Symbol of Samnite decline
Monte Pallano, overlooking the Sangro Valley, was one of the most imposing centres, its mighty ‘Wall of the Paladins’ being one of the most impressive stretches remaining, though it may have been more symbolic than defensive. Complete circuits survive at a number of eyries, or are to be seen in places like Isernia.
This city was one of the crucial centres in the region, as it lay at the confluence of a series of valleys. Roman from at least 295 BC, its seizure was a strategic masterstroke that began the sundering of the regions of Samnium. The 18th-century cathedral, surrounded by alleys of the medieval city, sits on the podium of a major Samnite/Italic temple. Excavations from the 1980s have been recently opened in a virtuoso piece of Italian site display, and the visitor can wander along the Roman roads between the temple and its more recent neighbour below the cathedral nave.
On the outskirts of the town it is possible to plunge into an even more remote past, as the brand-new Palaeolithic Museum at La Pineta displays an exceptionally important Palaeolithic butchery site from around 700,000 BC. The excavation is ongoing within the museum, and summer visitors can watch archaeologists at work.
Because of its importance for supply and communications – it was, after all, the route Rome used to switch its armies across Italy during the other great grudge match, with Carthage – once the conquest was completed, a string of cities was founded on the valley floors, or occupying the old fortified centres. Their ruins – Aminternum, Peltuinum, Saepinum – stand quietly in the countryside today, marks of imperial investment, ‘foreign aid’ to pin the restive mountaineers in place. Some became famous. Corfinio/Corfinium was chosen as the centre of Samnium’s last great roll of the dice in the Social War, when it threw in its lot with the rebellious allies of 90 BC who were demanding their share of success. Renamed Italica, it was the capital of the alternative Italic League, one of the first uses of the name, and though soon taken by Rome, it remained a town. Today, the shape of its theatre is preserved in the quiet village streets.
Saepinum, though, is one of the most evocative and accessible sites today. A middle-sized Roman city towards Benevento, it was sustained by central government as it sped the flocks north to Rome’s hungry population. A fine set of walls and gates built by Tiberius are accompanied by a theatre, baths, and an extensive forum and basilica for the rustic councillor’s use. In all, it is an absolute model of a small Classical city, where entrance is free and shepherds still do drive their sheep through the forum.
As mountaineers, though, some of the most thrilling places where the Samnite spirit survives are the rural sanctuaries, where their altitude-loving gods dwelt. Three can be easily reached today. That of Hercules Curino is in a stunning position overlooking Sulmona on a series of great terraces. Occupied between the 4th century BC and the 2nd century AD, the whole place was buried by a landslide – thereby preserving the offerings left by merchants and locals. Today, high above, the precarious 13th-century hermitage built by Pope Celestine V clings to the rock-face in a sort of spiritual continuity. And two fine Italic temples have been displayed at Schiavi di Abruzzi in the hills above Isernia. One of the buildings has been restored in an appropriately rustic form, but both command sublime views. Finally: Pietrabbondate, in the hills of high Molise. This was the great ritual centre of the biggest of all the tribes, the Pentri, and their lands were the backbone of the Samnite world.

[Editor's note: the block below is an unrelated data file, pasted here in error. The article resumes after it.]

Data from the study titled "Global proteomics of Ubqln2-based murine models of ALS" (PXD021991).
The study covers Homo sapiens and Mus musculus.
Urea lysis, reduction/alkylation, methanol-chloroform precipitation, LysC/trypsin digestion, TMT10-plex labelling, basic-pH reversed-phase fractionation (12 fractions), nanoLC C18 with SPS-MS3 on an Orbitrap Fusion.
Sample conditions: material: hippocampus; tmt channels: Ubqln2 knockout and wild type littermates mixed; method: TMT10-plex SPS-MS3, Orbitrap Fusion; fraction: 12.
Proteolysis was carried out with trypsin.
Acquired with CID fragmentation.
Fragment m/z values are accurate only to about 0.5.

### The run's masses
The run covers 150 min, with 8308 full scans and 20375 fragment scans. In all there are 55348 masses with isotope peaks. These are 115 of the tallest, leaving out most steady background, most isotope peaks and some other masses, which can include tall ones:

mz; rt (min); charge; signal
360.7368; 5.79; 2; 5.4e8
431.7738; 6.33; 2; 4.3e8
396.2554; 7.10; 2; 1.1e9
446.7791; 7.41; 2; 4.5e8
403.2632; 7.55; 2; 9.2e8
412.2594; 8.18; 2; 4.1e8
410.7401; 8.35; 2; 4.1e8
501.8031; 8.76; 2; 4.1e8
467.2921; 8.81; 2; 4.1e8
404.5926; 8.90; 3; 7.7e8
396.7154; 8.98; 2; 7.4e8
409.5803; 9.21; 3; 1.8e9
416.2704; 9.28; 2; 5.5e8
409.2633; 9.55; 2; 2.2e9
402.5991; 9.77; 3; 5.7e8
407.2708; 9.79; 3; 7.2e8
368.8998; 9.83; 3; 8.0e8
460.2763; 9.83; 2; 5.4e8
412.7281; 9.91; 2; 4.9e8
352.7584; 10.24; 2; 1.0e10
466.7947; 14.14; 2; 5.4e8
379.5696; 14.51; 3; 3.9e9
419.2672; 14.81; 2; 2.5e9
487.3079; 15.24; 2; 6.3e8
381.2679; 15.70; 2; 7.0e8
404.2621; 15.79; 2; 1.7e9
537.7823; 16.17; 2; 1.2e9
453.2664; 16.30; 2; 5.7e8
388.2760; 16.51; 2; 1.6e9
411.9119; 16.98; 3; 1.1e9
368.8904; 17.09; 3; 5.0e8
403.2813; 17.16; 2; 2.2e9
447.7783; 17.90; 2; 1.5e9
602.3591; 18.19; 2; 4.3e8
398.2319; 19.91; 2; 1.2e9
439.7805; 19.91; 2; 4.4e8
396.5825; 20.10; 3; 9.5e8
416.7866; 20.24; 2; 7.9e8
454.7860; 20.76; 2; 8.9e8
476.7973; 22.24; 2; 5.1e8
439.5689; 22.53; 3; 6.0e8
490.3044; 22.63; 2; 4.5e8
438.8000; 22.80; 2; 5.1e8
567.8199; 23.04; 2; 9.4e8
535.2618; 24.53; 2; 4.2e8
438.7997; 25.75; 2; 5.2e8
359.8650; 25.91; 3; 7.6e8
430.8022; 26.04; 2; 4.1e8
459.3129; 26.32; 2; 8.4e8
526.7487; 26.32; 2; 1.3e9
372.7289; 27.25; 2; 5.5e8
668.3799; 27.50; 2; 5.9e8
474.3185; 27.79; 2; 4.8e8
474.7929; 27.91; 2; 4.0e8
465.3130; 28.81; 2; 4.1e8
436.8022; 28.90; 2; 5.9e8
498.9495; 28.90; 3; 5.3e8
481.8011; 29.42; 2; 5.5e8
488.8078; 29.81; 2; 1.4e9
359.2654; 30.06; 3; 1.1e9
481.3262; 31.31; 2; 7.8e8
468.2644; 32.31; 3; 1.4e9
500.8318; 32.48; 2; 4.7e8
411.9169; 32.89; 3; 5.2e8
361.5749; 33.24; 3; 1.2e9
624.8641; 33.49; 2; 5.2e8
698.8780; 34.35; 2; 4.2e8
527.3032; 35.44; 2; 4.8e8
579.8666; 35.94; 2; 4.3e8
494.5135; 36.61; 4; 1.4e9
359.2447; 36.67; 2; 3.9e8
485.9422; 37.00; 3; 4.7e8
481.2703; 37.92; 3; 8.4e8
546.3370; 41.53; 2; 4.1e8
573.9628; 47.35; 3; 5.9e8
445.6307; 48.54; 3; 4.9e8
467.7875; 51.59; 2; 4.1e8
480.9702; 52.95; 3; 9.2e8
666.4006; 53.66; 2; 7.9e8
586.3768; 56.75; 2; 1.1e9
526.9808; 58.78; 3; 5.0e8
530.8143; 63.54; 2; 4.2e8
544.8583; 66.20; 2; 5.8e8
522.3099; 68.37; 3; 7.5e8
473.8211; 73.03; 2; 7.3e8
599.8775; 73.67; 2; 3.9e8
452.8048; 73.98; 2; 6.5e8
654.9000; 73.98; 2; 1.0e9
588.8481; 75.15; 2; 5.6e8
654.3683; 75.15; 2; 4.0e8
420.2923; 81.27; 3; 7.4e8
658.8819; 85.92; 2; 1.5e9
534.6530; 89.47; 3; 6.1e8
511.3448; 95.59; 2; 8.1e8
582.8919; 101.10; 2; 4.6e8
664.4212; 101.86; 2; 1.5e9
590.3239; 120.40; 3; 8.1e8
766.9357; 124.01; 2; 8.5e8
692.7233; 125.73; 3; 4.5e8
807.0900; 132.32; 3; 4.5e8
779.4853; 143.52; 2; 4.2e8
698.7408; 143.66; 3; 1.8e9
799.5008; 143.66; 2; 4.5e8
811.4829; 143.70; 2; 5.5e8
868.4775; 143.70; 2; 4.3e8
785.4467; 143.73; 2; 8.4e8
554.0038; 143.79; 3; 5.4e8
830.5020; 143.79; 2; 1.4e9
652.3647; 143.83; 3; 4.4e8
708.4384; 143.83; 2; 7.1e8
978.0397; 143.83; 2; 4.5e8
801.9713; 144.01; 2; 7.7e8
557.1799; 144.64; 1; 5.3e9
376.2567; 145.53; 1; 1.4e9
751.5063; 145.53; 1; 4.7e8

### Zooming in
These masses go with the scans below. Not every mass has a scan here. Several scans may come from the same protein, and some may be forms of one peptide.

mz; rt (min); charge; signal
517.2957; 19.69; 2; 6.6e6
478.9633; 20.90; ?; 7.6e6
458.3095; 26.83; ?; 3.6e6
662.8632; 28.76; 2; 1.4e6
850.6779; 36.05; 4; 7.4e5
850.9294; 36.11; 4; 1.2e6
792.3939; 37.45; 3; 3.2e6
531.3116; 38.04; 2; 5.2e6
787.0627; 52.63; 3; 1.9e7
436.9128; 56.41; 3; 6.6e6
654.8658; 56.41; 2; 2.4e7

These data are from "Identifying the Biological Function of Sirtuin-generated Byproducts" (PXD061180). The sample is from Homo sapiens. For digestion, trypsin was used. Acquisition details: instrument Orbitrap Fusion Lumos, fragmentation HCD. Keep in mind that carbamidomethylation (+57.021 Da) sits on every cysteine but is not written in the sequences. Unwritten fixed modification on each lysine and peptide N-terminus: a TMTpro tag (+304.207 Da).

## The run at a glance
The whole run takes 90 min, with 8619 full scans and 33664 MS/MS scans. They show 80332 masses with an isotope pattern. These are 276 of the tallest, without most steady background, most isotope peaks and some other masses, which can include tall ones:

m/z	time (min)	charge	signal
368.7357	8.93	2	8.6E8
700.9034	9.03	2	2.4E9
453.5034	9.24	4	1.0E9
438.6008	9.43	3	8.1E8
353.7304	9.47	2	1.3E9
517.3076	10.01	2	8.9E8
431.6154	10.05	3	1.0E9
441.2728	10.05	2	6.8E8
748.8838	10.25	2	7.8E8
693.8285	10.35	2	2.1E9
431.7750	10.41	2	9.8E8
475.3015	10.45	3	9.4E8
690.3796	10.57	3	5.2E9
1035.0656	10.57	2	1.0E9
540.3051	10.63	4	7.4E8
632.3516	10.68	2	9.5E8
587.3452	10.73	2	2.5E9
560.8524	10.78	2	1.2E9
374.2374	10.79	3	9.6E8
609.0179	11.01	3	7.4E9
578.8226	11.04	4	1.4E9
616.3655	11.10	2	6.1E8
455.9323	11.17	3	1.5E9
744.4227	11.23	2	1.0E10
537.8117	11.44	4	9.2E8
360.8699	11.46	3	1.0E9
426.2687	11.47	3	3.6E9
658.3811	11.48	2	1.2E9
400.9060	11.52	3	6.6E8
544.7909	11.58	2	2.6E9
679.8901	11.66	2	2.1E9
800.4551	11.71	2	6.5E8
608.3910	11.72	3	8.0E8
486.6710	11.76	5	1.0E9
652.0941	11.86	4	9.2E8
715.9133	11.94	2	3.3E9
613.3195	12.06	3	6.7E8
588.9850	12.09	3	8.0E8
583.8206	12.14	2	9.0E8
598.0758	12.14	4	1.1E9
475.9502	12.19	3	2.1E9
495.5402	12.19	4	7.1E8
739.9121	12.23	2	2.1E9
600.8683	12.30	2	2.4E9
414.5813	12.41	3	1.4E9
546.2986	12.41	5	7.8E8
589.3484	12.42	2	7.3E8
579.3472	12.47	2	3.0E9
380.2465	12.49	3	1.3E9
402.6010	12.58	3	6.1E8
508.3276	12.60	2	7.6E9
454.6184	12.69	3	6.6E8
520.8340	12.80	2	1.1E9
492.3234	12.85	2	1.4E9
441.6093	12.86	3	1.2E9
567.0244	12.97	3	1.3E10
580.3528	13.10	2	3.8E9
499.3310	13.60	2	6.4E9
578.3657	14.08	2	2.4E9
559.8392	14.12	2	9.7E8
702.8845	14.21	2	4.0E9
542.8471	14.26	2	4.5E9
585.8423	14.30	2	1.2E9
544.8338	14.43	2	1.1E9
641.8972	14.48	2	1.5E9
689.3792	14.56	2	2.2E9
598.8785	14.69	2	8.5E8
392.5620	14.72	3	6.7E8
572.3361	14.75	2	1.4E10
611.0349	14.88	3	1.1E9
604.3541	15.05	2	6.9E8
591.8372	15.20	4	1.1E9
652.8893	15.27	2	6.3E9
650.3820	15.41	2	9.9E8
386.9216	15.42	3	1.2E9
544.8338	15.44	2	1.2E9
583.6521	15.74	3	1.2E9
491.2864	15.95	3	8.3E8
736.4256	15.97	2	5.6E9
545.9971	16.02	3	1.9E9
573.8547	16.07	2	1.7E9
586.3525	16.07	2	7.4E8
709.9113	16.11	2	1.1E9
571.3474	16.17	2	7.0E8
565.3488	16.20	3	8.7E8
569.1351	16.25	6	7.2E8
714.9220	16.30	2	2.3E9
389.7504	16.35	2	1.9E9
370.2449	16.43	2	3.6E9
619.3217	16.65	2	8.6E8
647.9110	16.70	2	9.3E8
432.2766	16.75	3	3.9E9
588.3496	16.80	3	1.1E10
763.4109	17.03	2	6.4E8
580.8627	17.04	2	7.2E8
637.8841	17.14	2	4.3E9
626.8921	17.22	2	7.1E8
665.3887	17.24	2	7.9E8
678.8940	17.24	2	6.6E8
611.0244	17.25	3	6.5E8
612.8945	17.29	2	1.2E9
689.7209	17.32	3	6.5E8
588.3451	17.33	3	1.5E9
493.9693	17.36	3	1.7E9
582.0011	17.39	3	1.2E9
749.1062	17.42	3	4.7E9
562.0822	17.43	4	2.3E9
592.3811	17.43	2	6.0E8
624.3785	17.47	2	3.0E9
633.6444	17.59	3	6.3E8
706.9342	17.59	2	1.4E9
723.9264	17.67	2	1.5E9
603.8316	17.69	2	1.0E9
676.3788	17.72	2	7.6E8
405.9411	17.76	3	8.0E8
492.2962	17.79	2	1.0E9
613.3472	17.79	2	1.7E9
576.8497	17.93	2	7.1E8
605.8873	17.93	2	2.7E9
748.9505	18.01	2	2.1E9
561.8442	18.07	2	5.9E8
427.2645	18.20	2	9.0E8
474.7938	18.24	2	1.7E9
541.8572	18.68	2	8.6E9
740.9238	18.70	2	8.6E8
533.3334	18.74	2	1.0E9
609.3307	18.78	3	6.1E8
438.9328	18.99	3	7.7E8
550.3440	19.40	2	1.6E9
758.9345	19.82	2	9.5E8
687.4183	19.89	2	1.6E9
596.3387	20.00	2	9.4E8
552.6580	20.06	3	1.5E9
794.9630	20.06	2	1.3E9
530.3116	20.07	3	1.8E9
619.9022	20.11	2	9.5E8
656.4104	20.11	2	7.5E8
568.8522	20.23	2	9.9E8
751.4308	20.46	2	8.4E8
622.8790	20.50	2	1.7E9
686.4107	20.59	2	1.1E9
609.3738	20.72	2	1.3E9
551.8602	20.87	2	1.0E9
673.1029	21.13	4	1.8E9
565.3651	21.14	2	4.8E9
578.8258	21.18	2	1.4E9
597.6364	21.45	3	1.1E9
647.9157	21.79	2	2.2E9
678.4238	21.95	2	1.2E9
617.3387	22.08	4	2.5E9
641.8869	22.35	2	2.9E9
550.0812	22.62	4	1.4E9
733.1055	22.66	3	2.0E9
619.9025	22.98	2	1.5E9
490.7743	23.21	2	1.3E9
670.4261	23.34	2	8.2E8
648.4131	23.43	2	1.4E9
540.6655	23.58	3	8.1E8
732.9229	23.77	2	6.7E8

Here there is another sweeping view, and on wide terraces a great ritual theatre was backed by a massive Italic temple carefully cut into the hillside. Accompanying this are subsidiary shrines, stoas, and administrative buildings, and perhaps a small township, though this was a place to be used at the most solemn regular religious occasions, or at times when the tribe needed to discuss its own internal dealings and matters of war and peace. Excavations are continuing here, and archaeology gives life to these otherwise silent places. The village of Pietrabbondate has, as a war memorial, a bronze statue of a classic Romantic Samnite warrior. It is no surprise, then, that at the end of the Social War a triumphant Rome saw to it that this focal point was destroyed, a fiery punctuation mark marking the close of an era.
These high valleys reverted to conflict in later ages. Every village has its castle, and the passes are guarded by stark watchtowers on the crags: Bominaco, which dominates its beautiful frescoed Romanesque abbey below; or sky-scraping Calascio, at 1,210m the highest village in the Abruzzo, backed by the Gran Sasso. The great transhumance routes remained open well into the 19th century, though they are now merely grassy uplands. This remains a very different Italy, refreshingly far from the ‘Italy that never was’ that may exist elsewhere, perhaps as the Samnites would have liked. Bar the high-summer months, visitors are few, and, even if you are not an itinerant bagpiper, its magnificent archaeology and setting are well worth exploring.
Oliver Gilkes is an archaeologist and author, and he also plans heritage tours for Andante Travels
All images © Oliver Gilkes